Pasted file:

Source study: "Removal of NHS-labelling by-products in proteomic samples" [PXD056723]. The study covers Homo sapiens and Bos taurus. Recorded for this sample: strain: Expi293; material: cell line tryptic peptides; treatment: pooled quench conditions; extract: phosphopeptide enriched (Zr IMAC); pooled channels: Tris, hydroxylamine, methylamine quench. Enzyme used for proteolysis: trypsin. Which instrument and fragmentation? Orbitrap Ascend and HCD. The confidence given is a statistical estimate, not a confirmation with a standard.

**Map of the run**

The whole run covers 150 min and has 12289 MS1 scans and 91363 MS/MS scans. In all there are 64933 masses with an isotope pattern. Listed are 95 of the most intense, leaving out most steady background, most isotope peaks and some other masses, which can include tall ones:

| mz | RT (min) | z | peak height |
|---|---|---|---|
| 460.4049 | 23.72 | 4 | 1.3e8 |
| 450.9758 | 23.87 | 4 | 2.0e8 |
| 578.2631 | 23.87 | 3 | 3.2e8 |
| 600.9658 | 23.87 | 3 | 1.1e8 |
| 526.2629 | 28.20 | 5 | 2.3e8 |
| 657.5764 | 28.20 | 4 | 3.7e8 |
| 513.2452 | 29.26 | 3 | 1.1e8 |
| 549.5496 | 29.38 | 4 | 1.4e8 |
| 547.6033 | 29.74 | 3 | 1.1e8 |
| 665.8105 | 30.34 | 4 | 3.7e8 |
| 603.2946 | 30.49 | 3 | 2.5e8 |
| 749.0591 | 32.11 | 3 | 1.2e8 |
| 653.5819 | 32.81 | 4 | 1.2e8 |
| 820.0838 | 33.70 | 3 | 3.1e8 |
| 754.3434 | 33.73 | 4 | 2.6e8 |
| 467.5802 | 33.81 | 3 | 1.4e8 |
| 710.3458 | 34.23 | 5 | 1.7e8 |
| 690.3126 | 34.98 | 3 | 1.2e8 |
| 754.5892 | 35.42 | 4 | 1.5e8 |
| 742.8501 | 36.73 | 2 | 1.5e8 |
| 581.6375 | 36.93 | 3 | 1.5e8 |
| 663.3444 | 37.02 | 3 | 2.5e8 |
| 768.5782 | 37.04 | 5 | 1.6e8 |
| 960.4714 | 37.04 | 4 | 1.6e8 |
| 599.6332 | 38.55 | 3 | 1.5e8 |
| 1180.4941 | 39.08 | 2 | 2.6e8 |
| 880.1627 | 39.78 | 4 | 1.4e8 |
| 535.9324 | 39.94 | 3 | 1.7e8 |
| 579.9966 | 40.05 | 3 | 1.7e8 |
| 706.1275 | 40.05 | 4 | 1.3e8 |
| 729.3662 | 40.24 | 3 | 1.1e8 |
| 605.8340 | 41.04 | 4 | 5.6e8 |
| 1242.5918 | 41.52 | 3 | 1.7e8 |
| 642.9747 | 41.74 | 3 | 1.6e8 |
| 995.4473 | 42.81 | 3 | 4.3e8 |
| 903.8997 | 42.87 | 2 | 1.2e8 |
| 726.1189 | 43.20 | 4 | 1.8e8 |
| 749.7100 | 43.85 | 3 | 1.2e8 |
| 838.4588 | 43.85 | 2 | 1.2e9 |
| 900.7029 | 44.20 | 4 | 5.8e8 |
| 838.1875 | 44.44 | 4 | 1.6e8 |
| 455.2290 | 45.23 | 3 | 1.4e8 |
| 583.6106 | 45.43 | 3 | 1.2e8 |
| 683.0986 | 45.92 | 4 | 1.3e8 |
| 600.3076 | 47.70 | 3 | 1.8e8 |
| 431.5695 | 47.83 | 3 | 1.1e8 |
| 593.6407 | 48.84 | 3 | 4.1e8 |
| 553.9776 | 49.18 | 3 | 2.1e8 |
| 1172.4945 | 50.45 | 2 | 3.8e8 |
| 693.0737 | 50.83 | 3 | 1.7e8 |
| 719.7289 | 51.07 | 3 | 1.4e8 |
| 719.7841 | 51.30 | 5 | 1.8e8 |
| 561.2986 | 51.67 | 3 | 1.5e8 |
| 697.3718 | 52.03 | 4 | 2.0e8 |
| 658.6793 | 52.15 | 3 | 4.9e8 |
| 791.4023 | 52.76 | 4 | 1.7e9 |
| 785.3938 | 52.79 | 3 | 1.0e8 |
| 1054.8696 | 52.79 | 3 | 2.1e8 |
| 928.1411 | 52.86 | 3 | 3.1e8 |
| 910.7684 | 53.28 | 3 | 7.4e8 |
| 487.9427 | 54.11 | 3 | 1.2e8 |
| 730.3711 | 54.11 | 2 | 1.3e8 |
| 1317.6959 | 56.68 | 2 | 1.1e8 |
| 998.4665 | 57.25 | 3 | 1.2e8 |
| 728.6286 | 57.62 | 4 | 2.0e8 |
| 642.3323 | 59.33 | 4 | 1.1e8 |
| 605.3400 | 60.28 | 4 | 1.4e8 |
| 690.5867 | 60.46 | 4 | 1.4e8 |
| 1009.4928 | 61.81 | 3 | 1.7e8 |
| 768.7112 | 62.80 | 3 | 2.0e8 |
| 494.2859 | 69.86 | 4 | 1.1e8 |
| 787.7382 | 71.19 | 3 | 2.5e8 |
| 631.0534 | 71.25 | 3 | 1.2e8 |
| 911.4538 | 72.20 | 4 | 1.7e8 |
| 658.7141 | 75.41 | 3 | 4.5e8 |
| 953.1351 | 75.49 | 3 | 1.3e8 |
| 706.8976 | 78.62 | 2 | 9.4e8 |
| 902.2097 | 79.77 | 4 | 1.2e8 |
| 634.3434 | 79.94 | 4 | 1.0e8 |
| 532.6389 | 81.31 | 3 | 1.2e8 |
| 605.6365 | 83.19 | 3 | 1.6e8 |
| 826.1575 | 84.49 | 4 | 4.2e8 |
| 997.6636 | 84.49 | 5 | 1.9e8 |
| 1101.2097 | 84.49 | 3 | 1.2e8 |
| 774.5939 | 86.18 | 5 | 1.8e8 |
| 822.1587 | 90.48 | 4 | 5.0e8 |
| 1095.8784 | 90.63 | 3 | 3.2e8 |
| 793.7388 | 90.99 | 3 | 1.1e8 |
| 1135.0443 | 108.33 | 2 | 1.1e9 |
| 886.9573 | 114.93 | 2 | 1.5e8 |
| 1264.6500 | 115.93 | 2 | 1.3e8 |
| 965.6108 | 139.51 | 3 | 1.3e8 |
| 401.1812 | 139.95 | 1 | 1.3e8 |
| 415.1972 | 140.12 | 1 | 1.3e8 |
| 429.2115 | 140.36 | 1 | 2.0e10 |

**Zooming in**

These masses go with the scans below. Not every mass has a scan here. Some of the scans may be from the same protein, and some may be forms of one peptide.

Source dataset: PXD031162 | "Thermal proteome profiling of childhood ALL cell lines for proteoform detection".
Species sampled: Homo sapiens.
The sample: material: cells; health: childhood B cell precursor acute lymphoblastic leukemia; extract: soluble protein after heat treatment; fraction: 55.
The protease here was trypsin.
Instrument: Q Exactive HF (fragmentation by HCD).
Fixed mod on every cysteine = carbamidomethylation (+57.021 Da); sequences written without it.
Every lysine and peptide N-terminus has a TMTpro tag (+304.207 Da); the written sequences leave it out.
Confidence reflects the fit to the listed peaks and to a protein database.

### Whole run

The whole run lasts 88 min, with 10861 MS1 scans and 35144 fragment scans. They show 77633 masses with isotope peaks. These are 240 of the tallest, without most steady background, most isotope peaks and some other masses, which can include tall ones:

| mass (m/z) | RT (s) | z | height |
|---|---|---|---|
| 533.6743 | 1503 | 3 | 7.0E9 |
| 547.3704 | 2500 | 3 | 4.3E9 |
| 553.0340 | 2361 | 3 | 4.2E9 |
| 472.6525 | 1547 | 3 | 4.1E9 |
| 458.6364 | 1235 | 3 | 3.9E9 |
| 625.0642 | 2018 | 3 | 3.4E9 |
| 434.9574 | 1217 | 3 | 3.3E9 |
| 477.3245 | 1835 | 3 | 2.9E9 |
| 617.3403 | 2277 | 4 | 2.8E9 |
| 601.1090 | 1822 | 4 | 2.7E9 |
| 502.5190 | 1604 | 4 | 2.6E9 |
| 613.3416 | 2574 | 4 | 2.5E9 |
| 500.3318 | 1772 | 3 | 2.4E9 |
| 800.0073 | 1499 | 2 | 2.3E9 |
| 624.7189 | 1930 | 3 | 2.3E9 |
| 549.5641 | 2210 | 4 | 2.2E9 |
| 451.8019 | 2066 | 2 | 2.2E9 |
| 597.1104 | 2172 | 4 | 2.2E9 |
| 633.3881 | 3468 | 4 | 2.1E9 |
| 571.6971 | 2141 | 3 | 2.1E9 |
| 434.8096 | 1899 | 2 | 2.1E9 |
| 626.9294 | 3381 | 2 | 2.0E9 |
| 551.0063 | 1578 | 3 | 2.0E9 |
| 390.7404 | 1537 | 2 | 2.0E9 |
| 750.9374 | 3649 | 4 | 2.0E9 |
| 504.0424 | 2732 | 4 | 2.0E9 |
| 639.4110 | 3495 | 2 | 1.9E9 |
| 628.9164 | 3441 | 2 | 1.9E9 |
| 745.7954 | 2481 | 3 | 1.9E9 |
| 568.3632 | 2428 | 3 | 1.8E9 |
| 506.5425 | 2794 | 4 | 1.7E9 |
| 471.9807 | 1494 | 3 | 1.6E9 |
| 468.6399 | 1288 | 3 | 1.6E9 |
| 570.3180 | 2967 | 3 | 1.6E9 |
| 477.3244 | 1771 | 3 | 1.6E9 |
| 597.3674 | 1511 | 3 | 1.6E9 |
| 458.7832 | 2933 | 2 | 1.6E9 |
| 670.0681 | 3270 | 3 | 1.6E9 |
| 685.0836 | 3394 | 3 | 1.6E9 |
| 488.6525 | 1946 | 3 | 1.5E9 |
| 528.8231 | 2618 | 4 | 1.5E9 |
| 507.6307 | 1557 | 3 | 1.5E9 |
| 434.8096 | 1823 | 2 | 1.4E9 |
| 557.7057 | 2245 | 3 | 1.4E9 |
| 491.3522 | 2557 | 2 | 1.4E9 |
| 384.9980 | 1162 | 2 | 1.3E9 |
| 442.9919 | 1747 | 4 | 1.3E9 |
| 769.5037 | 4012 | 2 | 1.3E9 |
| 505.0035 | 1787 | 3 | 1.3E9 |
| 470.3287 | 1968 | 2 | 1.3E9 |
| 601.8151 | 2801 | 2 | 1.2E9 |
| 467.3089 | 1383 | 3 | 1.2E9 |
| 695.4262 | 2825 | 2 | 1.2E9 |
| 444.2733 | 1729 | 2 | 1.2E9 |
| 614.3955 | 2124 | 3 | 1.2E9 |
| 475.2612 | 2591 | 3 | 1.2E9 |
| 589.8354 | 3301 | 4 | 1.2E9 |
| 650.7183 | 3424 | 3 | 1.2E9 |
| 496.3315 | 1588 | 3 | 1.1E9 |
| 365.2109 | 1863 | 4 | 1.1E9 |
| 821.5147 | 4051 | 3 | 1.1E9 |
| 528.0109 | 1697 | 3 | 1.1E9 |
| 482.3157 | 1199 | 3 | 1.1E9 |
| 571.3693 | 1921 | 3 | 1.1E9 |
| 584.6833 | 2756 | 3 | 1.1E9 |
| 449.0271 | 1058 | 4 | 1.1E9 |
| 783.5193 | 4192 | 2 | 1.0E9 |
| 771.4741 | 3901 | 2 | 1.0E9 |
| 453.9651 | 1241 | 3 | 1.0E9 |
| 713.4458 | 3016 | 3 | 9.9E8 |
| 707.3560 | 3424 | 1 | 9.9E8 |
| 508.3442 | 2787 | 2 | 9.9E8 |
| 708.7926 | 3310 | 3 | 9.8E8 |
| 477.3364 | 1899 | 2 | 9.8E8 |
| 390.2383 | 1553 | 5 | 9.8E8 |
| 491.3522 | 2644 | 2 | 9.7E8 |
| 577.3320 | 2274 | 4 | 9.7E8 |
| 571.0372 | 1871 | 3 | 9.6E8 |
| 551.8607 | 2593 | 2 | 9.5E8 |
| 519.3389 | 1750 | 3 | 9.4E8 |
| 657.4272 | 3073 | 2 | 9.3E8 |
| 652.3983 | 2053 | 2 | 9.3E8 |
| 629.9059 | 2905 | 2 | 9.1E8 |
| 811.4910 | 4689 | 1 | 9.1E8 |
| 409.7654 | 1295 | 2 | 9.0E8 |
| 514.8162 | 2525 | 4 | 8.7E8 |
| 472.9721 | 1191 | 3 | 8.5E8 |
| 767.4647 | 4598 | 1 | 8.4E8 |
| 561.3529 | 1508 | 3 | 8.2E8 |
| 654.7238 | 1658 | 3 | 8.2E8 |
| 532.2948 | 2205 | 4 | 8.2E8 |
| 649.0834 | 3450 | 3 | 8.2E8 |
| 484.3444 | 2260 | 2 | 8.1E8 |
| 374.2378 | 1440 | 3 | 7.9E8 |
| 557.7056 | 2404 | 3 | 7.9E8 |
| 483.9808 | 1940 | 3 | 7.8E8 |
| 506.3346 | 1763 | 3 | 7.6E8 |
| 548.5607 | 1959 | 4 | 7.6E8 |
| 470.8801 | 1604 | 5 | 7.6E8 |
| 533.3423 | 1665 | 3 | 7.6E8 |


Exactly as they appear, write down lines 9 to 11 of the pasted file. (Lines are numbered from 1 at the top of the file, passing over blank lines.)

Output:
| 600.9658 | 23.87 | 3 | 1.1e8 |
| 526.2629 | 28.20 | 5 | 2.3e8 |
| 657.5764 | 28.20 | 4 | 3.7e8 |